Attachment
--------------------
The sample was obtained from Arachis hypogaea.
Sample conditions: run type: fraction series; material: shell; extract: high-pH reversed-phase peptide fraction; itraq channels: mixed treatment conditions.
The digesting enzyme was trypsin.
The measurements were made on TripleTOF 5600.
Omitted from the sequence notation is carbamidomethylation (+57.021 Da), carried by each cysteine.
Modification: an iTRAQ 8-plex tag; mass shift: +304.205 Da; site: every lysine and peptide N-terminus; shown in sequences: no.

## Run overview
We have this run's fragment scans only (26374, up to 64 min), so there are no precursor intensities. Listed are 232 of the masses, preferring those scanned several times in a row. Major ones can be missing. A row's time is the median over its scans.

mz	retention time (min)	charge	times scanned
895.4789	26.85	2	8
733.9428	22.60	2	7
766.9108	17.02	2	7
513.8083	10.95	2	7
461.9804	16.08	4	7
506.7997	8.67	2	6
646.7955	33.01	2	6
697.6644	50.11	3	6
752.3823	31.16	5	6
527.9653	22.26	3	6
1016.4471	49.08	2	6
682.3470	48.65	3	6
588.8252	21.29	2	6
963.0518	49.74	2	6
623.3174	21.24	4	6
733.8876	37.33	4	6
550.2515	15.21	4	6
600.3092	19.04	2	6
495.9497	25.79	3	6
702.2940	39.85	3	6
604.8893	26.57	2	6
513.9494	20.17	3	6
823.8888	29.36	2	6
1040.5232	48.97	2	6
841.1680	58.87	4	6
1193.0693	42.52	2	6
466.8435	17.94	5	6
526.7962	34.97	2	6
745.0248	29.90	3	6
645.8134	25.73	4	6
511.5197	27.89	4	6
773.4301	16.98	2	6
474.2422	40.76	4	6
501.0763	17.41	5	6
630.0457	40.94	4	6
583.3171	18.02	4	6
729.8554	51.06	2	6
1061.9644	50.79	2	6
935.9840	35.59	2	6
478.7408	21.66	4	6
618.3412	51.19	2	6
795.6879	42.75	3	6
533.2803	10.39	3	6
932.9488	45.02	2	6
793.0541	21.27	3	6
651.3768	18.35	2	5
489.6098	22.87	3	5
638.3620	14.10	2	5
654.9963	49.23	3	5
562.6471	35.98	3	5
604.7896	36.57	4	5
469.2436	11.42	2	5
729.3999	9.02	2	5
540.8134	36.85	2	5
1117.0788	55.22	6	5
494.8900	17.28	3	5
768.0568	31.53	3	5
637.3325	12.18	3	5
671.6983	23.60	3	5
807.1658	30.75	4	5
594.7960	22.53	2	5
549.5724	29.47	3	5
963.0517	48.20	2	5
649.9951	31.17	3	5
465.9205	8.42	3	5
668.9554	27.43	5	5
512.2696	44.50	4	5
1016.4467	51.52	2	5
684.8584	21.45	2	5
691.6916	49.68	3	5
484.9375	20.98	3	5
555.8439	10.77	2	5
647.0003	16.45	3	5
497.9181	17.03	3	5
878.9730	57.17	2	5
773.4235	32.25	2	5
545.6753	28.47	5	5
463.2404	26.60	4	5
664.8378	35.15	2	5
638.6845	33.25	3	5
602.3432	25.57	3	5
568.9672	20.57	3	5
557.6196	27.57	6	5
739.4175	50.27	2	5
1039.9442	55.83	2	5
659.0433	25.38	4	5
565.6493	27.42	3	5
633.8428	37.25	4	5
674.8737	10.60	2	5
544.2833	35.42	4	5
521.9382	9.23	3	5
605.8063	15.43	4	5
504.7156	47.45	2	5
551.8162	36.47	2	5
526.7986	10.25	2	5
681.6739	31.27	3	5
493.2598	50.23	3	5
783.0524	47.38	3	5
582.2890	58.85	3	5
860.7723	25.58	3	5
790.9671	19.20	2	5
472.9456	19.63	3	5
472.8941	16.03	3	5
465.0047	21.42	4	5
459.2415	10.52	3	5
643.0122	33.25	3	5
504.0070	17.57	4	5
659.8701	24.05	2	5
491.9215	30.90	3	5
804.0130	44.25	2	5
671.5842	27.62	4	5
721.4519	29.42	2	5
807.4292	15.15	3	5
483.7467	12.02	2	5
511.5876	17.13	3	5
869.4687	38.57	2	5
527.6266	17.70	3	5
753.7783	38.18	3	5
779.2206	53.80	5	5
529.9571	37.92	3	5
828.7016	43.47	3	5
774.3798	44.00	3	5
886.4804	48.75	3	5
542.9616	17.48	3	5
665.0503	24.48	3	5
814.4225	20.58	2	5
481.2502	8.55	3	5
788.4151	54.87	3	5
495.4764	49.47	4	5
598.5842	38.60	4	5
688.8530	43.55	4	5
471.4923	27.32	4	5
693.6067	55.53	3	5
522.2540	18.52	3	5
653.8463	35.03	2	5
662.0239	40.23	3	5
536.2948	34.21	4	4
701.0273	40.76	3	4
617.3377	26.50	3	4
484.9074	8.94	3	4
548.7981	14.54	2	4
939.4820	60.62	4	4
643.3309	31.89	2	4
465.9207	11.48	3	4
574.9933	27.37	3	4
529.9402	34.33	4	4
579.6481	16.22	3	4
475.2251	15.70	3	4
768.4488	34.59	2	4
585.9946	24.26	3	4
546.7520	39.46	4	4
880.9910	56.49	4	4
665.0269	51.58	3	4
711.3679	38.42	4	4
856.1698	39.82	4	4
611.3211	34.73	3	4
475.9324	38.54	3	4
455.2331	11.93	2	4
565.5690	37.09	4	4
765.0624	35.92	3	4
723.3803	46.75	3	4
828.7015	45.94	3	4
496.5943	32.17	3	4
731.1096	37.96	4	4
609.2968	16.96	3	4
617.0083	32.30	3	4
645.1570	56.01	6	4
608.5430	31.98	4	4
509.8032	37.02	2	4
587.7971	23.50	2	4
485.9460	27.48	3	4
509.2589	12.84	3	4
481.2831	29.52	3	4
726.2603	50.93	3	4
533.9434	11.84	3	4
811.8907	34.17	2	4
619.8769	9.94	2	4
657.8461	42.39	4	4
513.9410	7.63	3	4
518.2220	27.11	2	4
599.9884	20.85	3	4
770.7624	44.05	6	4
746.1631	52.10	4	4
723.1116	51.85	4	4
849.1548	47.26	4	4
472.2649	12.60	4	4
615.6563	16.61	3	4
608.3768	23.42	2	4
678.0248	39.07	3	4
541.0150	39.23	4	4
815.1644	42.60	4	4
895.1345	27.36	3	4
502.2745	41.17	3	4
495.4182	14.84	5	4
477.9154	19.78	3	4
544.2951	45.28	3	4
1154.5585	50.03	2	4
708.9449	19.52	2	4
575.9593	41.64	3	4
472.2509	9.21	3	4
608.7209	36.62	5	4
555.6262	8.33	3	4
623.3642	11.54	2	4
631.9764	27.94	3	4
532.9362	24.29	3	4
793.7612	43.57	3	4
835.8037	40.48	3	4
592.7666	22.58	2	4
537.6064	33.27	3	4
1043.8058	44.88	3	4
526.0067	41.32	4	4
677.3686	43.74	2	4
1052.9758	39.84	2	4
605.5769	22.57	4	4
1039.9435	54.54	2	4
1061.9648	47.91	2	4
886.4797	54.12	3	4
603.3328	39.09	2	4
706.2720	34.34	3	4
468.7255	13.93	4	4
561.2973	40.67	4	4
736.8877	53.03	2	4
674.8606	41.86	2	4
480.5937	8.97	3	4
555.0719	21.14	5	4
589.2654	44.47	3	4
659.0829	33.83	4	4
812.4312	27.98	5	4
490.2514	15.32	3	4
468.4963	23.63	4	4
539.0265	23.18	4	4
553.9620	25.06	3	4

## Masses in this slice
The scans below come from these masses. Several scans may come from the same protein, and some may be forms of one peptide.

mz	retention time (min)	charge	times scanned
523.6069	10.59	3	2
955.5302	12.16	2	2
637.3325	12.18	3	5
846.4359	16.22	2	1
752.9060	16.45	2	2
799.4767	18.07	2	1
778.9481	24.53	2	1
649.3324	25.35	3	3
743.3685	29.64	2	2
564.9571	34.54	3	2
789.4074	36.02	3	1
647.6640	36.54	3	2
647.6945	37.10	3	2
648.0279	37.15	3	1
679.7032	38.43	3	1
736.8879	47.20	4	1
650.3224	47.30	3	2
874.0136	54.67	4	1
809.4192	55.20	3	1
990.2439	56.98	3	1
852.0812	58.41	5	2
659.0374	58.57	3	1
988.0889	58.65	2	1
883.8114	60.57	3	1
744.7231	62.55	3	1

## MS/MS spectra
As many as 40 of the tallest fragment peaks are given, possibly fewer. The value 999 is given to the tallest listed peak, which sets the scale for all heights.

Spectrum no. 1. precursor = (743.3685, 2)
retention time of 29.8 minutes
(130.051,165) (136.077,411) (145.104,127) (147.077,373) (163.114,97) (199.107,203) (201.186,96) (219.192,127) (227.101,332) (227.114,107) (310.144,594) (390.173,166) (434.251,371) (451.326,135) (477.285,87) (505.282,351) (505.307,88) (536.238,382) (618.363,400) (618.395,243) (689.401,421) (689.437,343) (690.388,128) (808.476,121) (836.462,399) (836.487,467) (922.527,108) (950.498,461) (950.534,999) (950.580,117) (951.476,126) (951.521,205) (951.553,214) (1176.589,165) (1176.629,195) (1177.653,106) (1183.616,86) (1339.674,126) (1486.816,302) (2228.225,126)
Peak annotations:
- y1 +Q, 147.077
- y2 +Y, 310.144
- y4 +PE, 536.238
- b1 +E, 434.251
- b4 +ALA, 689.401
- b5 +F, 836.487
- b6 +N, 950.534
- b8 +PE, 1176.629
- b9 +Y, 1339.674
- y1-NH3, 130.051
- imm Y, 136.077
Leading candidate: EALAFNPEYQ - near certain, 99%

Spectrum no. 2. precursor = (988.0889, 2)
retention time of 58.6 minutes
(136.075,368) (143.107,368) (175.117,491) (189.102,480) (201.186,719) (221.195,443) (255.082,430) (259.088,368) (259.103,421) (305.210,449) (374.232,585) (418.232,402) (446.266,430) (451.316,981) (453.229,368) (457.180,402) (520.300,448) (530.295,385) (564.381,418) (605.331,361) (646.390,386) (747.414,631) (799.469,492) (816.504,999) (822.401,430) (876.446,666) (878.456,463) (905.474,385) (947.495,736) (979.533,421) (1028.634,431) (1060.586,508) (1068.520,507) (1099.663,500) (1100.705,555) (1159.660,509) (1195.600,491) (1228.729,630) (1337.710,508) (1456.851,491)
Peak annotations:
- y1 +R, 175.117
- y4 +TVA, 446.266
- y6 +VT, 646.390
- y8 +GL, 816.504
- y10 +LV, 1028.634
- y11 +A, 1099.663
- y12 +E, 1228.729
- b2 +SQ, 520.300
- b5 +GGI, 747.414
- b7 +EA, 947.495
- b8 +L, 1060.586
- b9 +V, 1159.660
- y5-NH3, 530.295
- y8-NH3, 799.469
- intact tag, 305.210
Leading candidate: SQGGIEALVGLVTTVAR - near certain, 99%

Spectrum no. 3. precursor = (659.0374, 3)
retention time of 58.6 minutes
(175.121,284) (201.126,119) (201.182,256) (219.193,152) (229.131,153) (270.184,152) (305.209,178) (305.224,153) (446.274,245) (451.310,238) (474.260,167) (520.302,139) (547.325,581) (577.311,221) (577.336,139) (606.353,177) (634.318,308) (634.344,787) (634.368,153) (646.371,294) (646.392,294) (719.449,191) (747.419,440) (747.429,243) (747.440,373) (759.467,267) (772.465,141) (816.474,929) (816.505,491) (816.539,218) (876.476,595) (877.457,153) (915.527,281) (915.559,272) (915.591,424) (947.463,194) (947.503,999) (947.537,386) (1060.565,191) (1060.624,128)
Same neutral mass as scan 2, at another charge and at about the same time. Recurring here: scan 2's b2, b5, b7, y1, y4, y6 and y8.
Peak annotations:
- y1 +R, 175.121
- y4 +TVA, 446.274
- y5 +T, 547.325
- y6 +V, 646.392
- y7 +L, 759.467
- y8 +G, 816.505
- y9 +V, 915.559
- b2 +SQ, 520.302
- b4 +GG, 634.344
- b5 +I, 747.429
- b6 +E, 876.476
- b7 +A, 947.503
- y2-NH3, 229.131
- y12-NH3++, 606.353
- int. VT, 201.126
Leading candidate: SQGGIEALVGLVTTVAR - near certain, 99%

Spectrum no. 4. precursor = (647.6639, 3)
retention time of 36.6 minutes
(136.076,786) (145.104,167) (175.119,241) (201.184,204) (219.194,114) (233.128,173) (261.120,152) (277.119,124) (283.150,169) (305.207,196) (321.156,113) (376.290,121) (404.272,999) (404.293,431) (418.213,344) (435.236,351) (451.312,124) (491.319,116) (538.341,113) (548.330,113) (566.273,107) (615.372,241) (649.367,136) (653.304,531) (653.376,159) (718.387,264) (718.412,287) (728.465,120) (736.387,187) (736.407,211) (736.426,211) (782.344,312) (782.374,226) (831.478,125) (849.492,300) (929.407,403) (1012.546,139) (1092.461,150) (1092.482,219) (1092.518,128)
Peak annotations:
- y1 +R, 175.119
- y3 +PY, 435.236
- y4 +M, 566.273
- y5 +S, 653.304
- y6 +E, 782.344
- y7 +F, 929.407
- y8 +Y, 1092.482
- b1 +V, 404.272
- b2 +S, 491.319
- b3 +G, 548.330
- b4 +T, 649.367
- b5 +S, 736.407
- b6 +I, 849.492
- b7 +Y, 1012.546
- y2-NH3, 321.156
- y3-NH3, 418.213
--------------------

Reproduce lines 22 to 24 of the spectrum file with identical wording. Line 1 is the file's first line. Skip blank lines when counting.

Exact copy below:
588.8252	21.29	2	6
963.0518	49.74	2	6
623.3174	21.24	4	6